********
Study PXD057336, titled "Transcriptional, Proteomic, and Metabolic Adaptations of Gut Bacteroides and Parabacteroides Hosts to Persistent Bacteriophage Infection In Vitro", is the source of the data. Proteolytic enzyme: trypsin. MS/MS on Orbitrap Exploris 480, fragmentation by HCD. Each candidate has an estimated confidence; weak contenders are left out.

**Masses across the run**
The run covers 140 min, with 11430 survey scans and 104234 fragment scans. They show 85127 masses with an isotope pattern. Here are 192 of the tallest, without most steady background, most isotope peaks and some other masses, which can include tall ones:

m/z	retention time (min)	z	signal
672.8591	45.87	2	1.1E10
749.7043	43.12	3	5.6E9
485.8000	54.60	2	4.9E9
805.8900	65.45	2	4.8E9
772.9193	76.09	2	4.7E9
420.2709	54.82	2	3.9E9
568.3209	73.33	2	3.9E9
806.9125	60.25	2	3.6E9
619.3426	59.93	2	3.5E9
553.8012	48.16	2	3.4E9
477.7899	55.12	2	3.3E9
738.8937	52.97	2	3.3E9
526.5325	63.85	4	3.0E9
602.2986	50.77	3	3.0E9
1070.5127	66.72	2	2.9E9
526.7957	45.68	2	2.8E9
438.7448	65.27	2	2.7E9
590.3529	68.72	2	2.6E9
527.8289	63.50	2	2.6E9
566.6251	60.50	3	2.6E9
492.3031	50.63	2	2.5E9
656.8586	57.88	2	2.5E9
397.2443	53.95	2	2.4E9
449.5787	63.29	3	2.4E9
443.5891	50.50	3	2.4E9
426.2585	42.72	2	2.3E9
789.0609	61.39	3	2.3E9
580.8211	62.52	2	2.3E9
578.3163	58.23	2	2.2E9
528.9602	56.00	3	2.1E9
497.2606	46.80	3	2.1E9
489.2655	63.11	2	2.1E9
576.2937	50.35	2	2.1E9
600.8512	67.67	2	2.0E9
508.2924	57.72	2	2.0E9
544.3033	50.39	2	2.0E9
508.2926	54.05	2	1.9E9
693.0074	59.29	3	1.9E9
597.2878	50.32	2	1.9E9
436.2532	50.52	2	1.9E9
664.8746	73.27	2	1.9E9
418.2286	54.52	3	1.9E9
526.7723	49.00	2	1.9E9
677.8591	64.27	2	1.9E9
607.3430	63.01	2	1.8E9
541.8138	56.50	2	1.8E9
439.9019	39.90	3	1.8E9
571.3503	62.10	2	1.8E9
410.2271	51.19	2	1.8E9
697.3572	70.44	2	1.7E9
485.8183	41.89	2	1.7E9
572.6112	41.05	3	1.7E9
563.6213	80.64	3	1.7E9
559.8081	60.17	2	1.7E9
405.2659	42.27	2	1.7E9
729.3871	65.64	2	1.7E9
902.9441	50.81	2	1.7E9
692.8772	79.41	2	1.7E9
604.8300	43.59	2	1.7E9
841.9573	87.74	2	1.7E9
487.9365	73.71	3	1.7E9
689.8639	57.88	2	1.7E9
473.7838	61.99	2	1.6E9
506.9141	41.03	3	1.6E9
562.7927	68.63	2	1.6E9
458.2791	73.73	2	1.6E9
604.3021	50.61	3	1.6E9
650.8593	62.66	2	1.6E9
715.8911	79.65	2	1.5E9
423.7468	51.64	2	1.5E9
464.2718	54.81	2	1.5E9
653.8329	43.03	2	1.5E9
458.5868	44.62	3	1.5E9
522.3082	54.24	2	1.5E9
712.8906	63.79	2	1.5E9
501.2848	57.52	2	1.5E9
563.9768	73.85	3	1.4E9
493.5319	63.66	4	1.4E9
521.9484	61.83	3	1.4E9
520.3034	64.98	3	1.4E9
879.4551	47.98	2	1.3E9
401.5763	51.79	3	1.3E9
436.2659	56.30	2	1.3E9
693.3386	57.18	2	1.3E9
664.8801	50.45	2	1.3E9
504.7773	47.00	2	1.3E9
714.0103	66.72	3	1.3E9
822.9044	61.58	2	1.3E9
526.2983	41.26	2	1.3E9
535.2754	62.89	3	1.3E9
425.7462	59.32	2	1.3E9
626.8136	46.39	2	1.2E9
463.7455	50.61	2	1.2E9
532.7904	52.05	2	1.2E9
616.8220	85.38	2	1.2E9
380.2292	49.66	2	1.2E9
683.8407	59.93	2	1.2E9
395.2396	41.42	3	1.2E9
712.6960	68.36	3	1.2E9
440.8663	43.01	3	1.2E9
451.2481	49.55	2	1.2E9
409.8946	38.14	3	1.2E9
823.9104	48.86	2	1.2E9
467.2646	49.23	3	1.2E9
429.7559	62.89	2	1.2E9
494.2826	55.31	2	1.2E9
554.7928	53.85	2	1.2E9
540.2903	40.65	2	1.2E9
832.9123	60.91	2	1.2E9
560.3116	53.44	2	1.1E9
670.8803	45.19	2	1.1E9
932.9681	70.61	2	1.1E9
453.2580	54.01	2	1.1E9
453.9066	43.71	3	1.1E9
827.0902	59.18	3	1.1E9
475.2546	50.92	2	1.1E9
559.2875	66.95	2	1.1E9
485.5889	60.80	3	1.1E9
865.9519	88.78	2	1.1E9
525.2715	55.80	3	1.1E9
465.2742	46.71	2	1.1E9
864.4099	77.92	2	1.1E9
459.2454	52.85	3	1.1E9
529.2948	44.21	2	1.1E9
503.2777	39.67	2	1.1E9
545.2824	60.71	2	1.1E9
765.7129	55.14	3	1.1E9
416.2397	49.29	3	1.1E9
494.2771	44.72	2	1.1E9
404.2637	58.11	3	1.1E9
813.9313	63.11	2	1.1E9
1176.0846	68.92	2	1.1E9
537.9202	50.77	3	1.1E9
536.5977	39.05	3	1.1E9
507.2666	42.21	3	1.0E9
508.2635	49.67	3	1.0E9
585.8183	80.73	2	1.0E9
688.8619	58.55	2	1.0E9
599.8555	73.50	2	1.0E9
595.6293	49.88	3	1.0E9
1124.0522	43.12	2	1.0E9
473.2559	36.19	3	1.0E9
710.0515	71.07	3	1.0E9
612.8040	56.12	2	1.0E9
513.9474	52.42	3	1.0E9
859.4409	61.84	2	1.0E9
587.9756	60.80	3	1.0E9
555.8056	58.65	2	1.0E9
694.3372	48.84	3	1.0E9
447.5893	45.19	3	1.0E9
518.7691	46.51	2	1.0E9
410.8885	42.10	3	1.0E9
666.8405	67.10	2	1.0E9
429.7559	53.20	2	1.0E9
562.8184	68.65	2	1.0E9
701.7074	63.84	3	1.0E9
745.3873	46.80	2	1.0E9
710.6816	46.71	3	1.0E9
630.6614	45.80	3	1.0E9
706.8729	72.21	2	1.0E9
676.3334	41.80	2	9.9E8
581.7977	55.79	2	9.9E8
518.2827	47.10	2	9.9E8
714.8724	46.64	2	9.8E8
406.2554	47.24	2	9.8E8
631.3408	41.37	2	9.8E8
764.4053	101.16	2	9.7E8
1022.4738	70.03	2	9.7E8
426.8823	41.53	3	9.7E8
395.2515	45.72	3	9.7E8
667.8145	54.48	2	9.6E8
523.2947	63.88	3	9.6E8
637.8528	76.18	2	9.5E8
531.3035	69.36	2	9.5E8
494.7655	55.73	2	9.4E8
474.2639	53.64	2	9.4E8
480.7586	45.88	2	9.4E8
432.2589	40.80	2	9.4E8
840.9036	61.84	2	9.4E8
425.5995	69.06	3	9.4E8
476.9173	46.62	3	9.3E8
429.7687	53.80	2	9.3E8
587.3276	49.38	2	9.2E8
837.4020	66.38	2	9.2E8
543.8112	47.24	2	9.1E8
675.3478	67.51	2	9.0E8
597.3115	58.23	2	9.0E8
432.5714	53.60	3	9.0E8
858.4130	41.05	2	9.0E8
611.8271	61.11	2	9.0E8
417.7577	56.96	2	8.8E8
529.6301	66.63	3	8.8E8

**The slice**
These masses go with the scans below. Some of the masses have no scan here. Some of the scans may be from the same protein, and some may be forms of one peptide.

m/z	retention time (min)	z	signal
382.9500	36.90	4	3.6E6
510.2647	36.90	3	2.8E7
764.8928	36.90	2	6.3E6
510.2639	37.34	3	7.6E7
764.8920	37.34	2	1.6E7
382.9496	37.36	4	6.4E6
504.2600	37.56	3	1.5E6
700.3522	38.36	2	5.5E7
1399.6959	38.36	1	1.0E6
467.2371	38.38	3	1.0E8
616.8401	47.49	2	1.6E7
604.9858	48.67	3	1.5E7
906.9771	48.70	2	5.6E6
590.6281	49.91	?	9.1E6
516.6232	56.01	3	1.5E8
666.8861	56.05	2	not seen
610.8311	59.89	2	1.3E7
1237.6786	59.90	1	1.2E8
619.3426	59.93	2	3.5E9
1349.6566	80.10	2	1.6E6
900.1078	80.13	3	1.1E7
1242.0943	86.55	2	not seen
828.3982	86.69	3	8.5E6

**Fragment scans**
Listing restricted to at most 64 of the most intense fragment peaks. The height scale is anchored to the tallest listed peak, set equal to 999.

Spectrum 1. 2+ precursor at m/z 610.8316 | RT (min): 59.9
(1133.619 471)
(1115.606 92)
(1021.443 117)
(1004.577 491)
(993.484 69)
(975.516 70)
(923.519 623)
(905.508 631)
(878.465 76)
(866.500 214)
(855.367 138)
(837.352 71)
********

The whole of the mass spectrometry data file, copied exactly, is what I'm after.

Study PXD057336, titled "Transcriptional, Proteomic, and Metabolic Adaptations of Gut Bacteroides and Parabacteroides Hosts to Persistent Bacteriophage Infection In Vitro", is the source of the data. Proteolytic enzyme: trypsin. MS/MS on Orbitrap Exploris 480, fragmentation by HCD. Each candidate has an estimated confidence; weak contenders are left out.

**Masses across the run**
The run covers 140 min, with 11430 survey scans and 104234 fragment scans. They show 85127 masses with an isotope pattern. Here are 192 of the tallest, without most steady background, most isotope peaks and some other masses, which can include tall ones:

m/z	retention time (min)	z	signal
672.8591	45.87	2	1.1E10
749.7043	43.12	3	5.6E9
485.8000	54.60	2	4.9E9
805.8900	65.45	2	4.8E9
772.9193	76.09	2	4.7E9
420.2709	54.82	2	3.9E9
568.3209	73.33	2	3.9E9
806.9125	60.25	2	3.6E9
619.3426	59.93	2	3.5E9
553.8012	48.16	2	3.4E9
477.7899	55.12	2	3.3E9
738.8937	52.97	2	3.3E9
526.5325	63.85	4	3.0E9
602.2986	50.77	3	3.0E9
1070.5127	66.72	2	2.9E9
526.7957	45.68	2	2.8E9
438.7448	65.27	2	2.7E9
590.3529	68.72	2	2.6E9
527.8289	63.50	2	2.6E9
566.6251	60.50	3	2.6E9
492.3031	50.63	2	2.5E9
656.8586	57.88	2	2.5E9
397.2443	53.95	2	2.4E9
449.5787	63.29	3	2.4E9
443.5891	50.50	3	2.4E9
426.2585	42.72	2	2.3E9
789.0609	61.39	3	2.3E9
580.8211	62.52	2	2.3E9
578.3163	58.23	2	2.2E9
528.9602	56.00	3	2.1E9
497.2606	46.80	3	2.1E9
489.2655	63.11	2	2.1E9
576.2937	50.35	2	2.1E9
600.8512	67.67	2	2.0E9
508.2924	57.72	2	2.0E9
544.3033	50.39	2	2.0E9
508.2926	54.05	2	1.9E9
693.0074	59.29	3	1.9E9
597.2878	50.32	2	1.9E9
436.2532	50.52	2	1.9E9
664.8746	73.27	2	1.9E9
418.2286	54.52	3	1.9E9
526.7723	49.00	2	1.9E9
677.8591	64.27	2	1.9E9
607.3430	63.01	2	1.8E9
541.8138	56.50	2	1.8E9
439.9019	39.90	3	1.8E9
571.3503	62.10	2	1.8E9
410.2271	51.19	2	1.8E9
697.3572	70.44	2	1.7E9
485.8183	41.89	2	1.7E9
572.6112	41.05	3	1.7E9
563.6213	80.64	3	1.7E9
559.8081	60.17	2	1.7E9
405.2659	42.27	2	1.7E9
729.3871	65.64	2	1.7E9
902.9441	50.81	2	1.7E9
692.8772	79.41	2	1.7E9
604.8300	43.59	2	1.7E9
841.9573	87.74	2	1.7E9
487.9365	73.71	3	1.7E9
689.8639	57.88	2	1.7E9
473.7838	61.99	2	1.6E9
506.9141	41.03	3	1.6E9
562.7927	68.63	2	1.6E9
458.2791	73.73	2	1.6E9
604.3021	50.61	3	1.6E9
650.8593	62.66	2	1.6E9
715.8911	79.65	2	1.5E9
423.7468	51.64	2	1.5E9
464.2718	54.81	2	1.5E9
653.8329	43.03	2	1.5E9
458.5868	44.62	3	1.5E9
522.3082	54.24	2	1.5E9
712.8906	63.79	2	1.5E9
501.2848	57.52	2	1.5E9
563.9768	73.85	3	1.4E9
493.5319	63.66	4	1.4E9
521.9484	61.83	3	1.4E9
520.3034	64.98	3	1.4E9
879.4551	47.98	2	1.3E9
401.5763	51.79	3	1.3E9
436.2659	56.30	2	1.3E9
693.3386	57.18	2	1.3E9
664.8801	50.45	2	1.3E9
504.7773	47.00	2	1.3E9
714.0103	66.72	3	1.3E9
822.9044	61.58	2	1.3E9
526.2983	41.26	2	1.3E9
535.2754	62.89	3	1.3E9
425.7462	59.32	2	1.3E9
626.8136	46.39	2	1.2E9
463.7455	50.61	2	1.2E9
532.7904	52.05	2	1.2E9
616.8220	85.38	2	1.2E9
380.2292	49.66	2	1.2E9
683.8407	59.93	2	1.2E9
395.2396	41.42	3	1.2E9
712.6960	68.36	3	1.2E9
440.8663	43.01	3	1.2E9
451.2481	49.55	2	1.2E9
409.8946	38.14	3	1.2E9
823.9104	48.86	2	1.2E9
467.2646	49.23	3	1.2E9
429.7559	62.89	2	1.2E9
494.2826	55.31	2	1.2E9
554.7928	53.85	2	1.2E9
540.2903	40.65	2	1.2E9
832.9123	60.91	2	1.2E9
560.3116	53.44	2	1.1E9
670.8803	45.19	2	1.1E9
932.9681	70.61	2	1.1E9
453.2580	54.01	2	1.1E9
453.9066	43.71	3	1.1E9
827.0902	59.18	3	1.1E9
475.2546	50.92	2	1.1E9
559.2875	66.95	2	1.1E9
485.5889	60.80	3	1.1E9
865.9519	88.78	2	1.1E9
525.2715	55.80	3	1.1E9
465.2742	46.71	2	1.1E9
864.4099	77.92	2	1.1E9
459.2454	52.85	3	1.1E9
529.2948	44.21	2	1.1E9
503.2777	39.67	2	1.1E9
545.2824	60.71	2	1.1E9
765.7129	55.14	3	1.1E9
416.2397	49.29	3	1.1E9
494.2771	44.72	2	1.1E9
404.2637	58.11	3	1.1E9
813.9313	63.11	2	1.1E9
1176.0846	68.92	2	1.1E9
537.9202	50.77	3	1.1E9
536.5977	39.05	3	1.1E9
507.2666	42.21	3	1.0E9
508.2635	49.67	3	1.0E9
585.8183	80.73	2	1.0E9
688.8619	58.55	2	1.0E9
599.8555	73.50	2	1.0E9
595.6293	49.88	3	1.0E9
1124.0522	43.12	2	1.0E9
473.2559	36.19	3	1.0E9
710.0515	71.07	3	1.0E9
612.8040	56.12	2	1.0E9
513.9474	52.42	3	1.0E9
859.4409	61.84	2	1.0E9
587.9756	60.80	3	1.0E9
555.8056	58.65	2	1.0E9
694.3372	48.84	3	1.0E9
447.5893	45.19	3	1.0E9
518.7691	46.51	2	1.0E9
410.8885	42.10	3	1.0E9
666.8405	67.10	2	1.0E9
429.7559	53.20	2	1.0E9
562.8184	68.65	2	1.0E9
701.7074	63.84	3	1.0E9
745.3873	46.80	2	1.0E9
710.6816	46.71	3	1.0E9
630.6614	45.80	3	1.0E9
706.8729	72.21	2	1.0E9
676.3334	41.80	2	9.9E8
581.7977	55.79	2	9.9E8
518.2827	47.10	2	9.9E8
714.8724	46.64	2	9.8E8
406.2554	47.24	2	9.8E8
631.3408	41.37	2	9.8E8
764.4053	101.16	2	9.7E8
1022.4738	70.03	2	9.7E8
426.8823	41.53	3	9.7E8
395.2515	45.72	3	9.7E8
667.8145	54.48	2	9.6E8
523.2947	63.88	3	9.6E8
637.8528	76.18	2	9.5E8
531.3035	69.36	2	9.5E8
494.7655	55.73	2	9.4E8
474.2639	53.64	2	9.4E8
480.7586	45.88	2	9.4E8
432.2589	40.80	2	9.4E8
840.9036	61.84	2	9.4E8
425.5995	69.06	3	9.4E8
476.9173	46.62	3	9.3E8
429.7687	53.80	2	9.3E8
587.3276	49.38	2	9.2E8
837.4020	66.38	2	9.2E8
543.8112	47.24	2	9.1E8
675.3478	67.51	2	9.0E8
597.3115	58.23	2	9.0E8
432.5714	53.60	3	9.0E8
858.4130	41.05	2	9.0E8
611.8271	61.11	2	9.0E8
417.7577	56.96	2	8.8E8
529.6301	66.63	3	8.8E8

**The slice**
These masses go with the scans below. Some of the masses have no scan here. Some of the scans may be from the same protein, and some may be forms of one peptide.

m/z	retention time (min)	z	signal
382.9500	36.90	4	3.6E6
510.2647	36.90	3	2.8E7
764.8928	36.90	2	6.3E6
510.2639	37.34	3	7.6E7
764.8920	37.34	2	1.6E7
382.9496	37.36	4	6.4E6
504.2600	37.56	3	1.5E6
700.3522	38.36	2	5.5E7
1399.6959	38.36	1	1.0E6
467.2371	38.38	3	1.0E8
616.8401	47.49	2	1.6E7
604.9858	48.67	3	1.5E7
906.9771	48.70	2	5.6E6
590.6281	49.91	?	9.1E6
516.6232	56.01	3	1.5E8
666.8861	56.05	2	not seen
610.8311	59.89	2	1.3E7
1237.6786	59.90	1	1.2E8
619.3426	59.93	2	3.5E9
1349.6566	80.10	2	1.6E6
900.1078	80.13	3	1.1E7
1242.0943	86.55	2	not seen
828.3982	86.69	3	8.5E6

**Fragment scans**
Listing restricted to at most 64 of the most intense fragment peaks. The height scale is anchored to the tallest listed peak, set equal to 999.

Spectrum 1. 2+ precursor at m/z 610.8316 | RT (min): 59.9
(1133.619 471)
(1115.606 92)
(1021.443 117)
(1004.577 491)
(993.484 69)
(975.516 70)
(923.519 623)
(905.508 631)
(878.465 76)
(866.500 214)
(855.367 138)
(837.352 71)